Radio Shack. Borders Books and Music. Blockbuster Video. Eastman Kodak.
These are the names of companies that once dominated their industries that have gone the way of the Dodo. Their bankruptcies caused thousands of job losses and wiped out shareholders. Yet, there was no successful clamor among the public or policy makers to bail out any of these corporations. As big as they once were, these firms were not deemed Too Big to Fail. If only it were so in the financial industry.
Five years after the Dodd-Frank financial reform law was enacted, Too Big to Fail banks are more entrenched than ever. Yet most “fixes” miss the heart of the problem. Firms only become Too Big to Fail when there is a lack of competition from new entrants.
The financial crisis that swept across the country and the world starting in 2008 hit many American industries hard. Yet financial services was virtually the only sector that was given a lifeline by the government (along with the piggybacking of General Motors and Chrysler onto the Troubled Asset Relief Program).
Despite is prevalence, Too Big to Fail, the doctrine that some firms must be bailed out to save the broader economy, is still the exception rather than the rule. And in looking to end it, the question that must be asked is what makes the financial industry, as it is structured today, so “exceptional.”
Unlike with virtually every other industry, government regulators are essentially hanging a sign outside their windows stating, “No new banks need apply.” New regulations imposed since the financial crisis—including but not limited to Dodd-Frank—have created a de facto moratorium on the approval of new banks. Since 2010 only one new bank has been approved by federal regulators, the Bank of Bird-In-Hand in the Amish country of Pennsylvania.
It is not just small startups that have been shut out of the financial market, but also innovative firms that have proven themselves in sectors from retailing to manufacturing. Unlike virtually every other industrialized country, the U.S. effectively bans non-financial corporations from owning bank affiliates. This means the best-run American corporations, with expertise in areas important to banking like technology and supply-chain management, are locked out of the banking industry. In the past decade, both Walmart and Berkshire Hathaway have tried and failed to get regulatory approval to create banking units.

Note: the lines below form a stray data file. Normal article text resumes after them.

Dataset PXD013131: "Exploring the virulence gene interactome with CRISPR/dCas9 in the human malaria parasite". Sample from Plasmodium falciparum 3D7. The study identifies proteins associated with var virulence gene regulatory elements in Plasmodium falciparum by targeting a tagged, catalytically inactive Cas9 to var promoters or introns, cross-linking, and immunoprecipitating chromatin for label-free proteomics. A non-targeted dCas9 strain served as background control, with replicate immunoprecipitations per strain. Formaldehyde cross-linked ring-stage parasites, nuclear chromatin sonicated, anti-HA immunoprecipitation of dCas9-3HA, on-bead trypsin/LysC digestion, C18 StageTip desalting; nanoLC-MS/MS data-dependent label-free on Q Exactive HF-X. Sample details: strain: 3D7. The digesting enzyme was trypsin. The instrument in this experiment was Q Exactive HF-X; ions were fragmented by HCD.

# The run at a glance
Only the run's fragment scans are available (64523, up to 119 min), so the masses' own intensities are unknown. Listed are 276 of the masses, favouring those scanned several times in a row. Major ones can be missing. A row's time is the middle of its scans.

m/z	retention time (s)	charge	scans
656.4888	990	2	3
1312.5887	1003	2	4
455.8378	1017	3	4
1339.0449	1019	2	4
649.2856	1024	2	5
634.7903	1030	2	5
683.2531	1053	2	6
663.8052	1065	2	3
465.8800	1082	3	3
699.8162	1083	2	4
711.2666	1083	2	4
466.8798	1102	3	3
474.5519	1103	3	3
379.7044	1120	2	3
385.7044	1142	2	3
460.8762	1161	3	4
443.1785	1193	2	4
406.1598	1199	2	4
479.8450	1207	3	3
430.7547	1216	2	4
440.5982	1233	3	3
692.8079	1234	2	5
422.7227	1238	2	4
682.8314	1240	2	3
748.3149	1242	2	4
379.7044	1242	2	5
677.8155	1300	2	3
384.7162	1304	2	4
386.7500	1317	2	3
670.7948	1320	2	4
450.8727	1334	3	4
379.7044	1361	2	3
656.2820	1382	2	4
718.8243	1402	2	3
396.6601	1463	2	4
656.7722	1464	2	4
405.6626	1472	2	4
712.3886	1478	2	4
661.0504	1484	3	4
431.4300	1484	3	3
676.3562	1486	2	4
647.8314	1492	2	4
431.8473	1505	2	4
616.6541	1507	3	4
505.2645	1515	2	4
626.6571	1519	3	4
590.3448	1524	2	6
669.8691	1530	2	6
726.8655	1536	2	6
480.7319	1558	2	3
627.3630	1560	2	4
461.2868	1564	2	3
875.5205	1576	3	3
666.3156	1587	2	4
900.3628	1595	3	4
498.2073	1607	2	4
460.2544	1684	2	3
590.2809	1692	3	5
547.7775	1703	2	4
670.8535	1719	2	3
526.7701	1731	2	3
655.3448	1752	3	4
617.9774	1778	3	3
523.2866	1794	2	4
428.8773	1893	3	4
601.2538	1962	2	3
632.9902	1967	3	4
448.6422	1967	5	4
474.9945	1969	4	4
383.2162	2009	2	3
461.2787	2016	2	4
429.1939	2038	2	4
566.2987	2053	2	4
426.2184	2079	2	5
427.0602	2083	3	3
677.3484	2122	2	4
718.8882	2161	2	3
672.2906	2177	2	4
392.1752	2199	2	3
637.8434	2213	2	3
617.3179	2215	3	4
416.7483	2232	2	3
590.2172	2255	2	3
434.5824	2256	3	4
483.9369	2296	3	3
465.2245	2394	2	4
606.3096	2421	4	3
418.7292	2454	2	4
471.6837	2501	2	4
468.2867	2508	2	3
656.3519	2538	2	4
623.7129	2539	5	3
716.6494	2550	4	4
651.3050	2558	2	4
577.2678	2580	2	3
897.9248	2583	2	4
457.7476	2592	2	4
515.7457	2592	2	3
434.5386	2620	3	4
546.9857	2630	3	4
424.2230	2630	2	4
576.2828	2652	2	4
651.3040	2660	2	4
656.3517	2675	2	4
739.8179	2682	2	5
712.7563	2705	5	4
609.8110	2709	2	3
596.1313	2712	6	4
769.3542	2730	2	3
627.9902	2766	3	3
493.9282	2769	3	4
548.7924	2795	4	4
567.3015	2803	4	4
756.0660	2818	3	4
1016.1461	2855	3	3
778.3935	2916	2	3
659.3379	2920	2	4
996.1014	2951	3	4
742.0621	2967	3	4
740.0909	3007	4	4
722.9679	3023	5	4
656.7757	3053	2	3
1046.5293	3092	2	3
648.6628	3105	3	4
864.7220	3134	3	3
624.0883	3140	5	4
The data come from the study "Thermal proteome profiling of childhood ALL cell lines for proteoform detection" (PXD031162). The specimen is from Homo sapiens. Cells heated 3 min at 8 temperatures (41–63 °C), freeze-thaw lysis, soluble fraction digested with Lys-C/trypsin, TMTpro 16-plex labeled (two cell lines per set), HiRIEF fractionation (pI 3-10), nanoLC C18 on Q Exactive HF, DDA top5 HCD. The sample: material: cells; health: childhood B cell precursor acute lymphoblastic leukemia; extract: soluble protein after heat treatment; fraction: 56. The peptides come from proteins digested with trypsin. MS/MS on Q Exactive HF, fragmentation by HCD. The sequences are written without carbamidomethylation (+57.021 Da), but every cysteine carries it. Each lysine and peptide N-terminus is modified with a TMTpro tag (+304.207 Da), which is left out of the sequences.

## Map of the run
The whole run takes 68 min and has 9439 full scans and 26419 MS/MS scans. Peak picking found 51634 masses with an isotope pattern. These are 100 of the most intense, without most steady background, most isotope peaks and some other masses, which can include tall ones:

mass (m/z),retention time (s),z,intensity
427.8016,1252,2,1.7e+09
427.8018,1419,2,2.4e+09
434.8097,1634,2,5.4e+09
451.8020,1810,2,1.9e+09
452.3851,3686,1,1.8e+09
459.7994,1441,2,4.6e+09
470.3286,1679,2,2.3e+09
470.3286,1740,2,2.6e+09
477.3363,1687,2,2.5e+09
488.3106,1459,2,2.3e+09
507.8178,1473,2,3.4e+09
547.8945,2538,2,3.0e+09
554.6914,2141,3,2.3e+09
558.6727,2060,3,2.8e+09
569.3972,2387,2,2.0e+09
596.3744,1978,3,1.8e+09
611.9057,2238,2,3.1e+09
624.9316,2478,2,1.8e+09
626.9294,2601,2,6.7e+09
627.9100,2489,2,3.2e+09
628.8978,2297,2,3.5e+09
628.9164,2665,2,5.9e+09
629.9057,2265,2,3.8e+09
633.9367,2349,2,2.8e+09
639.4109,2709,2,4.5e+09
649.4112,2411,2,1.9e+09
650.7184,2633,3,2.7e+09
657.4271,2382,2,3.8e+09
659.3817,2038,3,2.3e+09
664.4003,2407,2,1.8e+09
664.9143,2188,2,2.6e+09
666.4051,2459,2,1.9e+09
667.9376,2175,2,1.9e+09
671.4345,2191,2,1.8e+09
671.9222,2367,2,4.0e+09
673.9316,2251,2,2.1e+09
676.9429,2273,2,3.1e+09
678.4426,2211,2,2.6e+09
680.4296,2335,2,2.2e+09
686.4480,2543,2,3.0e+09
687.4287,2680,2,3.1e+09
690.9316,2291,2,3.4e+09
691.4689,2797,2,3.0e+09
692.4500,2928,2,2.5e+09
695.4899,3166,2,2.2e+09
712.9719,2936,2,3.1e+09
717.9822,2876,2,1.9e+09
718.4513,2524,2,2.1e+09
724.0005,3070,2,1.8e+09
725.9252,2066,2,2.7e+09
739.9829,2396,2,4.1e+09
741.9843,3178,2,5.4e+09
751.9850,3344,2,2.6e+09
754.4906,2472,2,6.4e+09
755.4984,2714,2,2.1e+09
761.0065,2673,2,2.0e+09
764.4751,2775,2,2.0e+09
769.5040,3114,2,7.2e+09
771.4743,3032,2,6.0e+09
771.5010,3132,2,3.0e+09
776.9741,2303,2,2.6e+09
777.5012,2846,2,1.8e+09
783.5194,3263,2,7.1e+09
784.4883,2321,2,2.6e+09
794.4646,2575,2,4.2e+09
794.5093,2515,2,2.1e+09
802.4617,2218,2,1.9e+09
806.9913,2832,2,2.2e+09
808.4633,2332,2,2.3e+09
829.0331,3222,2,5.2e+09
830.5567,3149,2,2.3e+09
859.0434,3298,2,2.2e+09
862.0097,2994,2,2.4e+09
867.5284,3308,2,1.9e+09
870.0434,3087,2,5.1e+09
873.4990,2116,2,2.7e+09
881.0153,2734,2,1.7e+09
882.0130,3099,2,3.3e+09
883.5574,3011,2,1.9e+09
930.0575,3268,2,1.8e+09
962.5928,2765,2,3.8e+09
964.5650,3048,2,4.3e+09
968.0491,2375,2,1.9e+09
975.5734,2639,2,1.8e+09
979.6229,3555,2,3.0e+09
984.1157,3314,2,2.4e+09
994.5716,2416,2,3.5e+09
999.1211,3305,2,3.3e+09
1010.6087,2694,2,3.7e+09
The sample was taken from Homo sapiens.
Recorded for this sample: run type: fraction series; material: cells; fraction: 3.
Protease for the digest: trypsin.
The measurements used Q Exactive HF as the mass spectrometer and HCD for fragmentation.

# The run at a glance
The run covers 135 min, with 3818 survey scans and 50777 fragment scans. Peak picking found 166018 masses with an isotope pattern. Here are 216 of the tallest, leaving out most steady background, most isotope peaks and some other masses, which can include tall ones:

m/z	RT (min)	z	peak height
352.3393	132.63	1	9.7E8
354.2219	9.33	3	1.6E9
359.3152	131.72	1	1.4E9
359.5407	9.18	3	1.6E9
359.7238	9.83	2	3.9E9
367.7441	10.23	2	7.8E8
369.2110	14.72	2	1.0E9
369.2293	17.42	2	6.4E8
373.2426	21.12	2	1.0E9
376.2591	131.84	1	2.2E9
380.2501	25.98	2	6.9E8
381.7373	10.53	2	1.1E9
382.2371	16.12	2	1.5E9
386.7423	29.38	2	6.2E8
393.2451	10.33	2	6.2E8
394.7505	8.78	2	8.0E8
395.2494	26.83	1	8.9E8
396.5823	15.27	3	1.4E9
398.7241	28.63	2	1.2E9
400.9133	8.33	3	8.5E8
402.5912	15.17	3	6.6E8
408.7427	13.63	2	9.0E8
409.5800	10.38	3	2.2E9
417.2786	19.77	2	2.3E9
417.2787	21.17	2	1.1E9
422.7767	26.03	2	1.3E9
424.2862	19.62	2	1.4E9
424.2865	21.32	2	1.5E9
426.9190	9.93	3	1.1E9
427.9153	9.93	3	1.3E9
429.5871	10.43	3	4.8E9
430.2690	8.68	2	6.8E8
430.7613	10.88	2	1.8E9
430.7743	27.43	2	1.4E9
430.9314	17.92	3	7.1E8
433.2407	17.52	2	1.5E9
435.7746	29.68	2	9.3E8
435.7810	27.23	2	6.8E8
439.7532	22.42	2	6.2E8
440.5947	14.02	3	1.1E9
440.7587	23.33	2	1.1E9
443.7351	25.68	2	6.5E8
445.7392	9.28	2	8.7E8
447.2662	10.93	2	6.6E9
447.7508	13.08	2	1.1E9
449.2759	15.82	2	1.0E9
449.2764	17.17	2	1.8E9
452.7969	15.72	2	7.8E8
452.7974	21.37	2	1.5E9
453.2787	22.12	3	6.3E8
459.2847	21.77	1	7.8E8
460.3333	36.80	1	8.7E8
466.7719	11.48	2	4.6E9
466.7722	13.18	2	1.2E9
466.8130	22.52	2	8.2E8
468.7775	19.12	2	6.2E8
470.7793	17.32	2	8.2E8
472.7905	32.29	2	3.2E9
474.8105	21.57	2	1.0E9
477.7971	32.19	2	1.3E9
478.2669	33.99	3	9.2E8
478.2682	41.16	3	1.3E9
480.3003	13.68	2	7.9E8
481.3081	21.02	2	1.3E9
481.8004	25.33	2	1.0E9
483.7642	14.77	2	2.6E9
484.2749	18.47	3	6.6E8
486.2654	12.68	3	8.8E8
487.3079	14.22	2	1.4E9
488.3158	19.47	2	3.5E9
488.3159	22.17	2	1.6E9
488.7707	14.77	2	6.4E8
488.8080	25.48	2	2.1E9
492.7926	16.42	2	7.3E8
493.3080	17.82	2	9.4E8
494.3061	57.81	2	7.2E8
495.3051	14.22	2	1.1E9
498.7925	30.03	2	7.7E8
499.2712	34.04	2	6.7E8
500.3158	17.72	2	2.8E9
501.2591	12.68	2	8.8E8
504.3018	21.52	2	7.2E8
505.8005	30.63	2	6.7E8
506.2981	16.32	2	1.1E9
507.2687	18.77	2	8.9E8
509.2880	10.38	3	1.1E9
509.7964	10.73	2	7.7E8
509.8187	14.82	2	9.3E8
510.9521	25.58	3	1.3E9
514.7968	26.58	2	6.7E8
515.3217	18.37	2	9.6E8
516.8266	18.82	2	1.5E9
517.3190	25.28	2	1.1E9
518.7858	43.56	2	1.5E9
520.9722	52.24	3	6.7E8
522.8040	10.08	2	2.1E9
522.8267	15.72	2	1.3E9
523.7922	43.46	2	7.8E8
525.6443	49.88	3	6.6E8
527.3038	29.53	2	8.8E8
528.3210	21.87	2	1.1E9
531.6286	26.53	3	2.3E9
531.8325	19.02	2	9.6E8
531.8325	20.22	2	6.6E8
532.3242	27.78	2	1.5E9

This lack of new entrants is one important reason why a large bank failure could severely curtail the supply of credit and availability of financial services. That in turn sets the stage for a continuing cycle of bailouts.
Since the financial crisis, the debate about bailouts and Too Big to Fail has been dominated by proposals to limit what traditional banks can do, and increasing capital requirements, to supposedly lessen taxpayers’ exposure to risk. Dodd-Frank put limits on banks’ use of certain types of derivatives and proprietary trading. And there is a bipartisan chorus in Congress calling for restoring the Glass-Steagall Act, which separated commercial and investment banking until it was partially repealed by the Gramm-Leach-Bliley Act, signed by President Bill Clinton in 1999 with strong bipartisan support. Yet such restrictions are largely counterproductive, both in creating more stability for the financial system and in reducing the concentration of the biggest banks. The proprietary trading limits in Dodd-Frank’s Volcker Rule, for instance, have wreaked havoc among regional and community banks.
To really tackle Too Big to Fail, the discussion needs to broaden to opening financial services to new types of entrants that can bring the technology and management expertise of both startup businesses and leading American firms to the banking field. In the financial industry, as in any other industry, greater competition can help bring stability, innovation, and choice.
Congress should put in place procedures for new bank approval, in which regulatory agencies would have a specified time limit to approve or deny new bank applications. If regulatory agencies exceed these time limits, they should be required to give the bank, Congress, and the public detailed explanations as to why this was the case. Congress should also end the outdated and absurd regulatory doctrine of separation of banking and commerce by repealing the Bank Holding Company Acts of 1956 and 1970.
It is time to bring what the great economist Joseph Schumpeter called “creative destruction” to the banking industry, by bringing in the competition from new entrants that exists in every other industry. There’s no banks like new banks.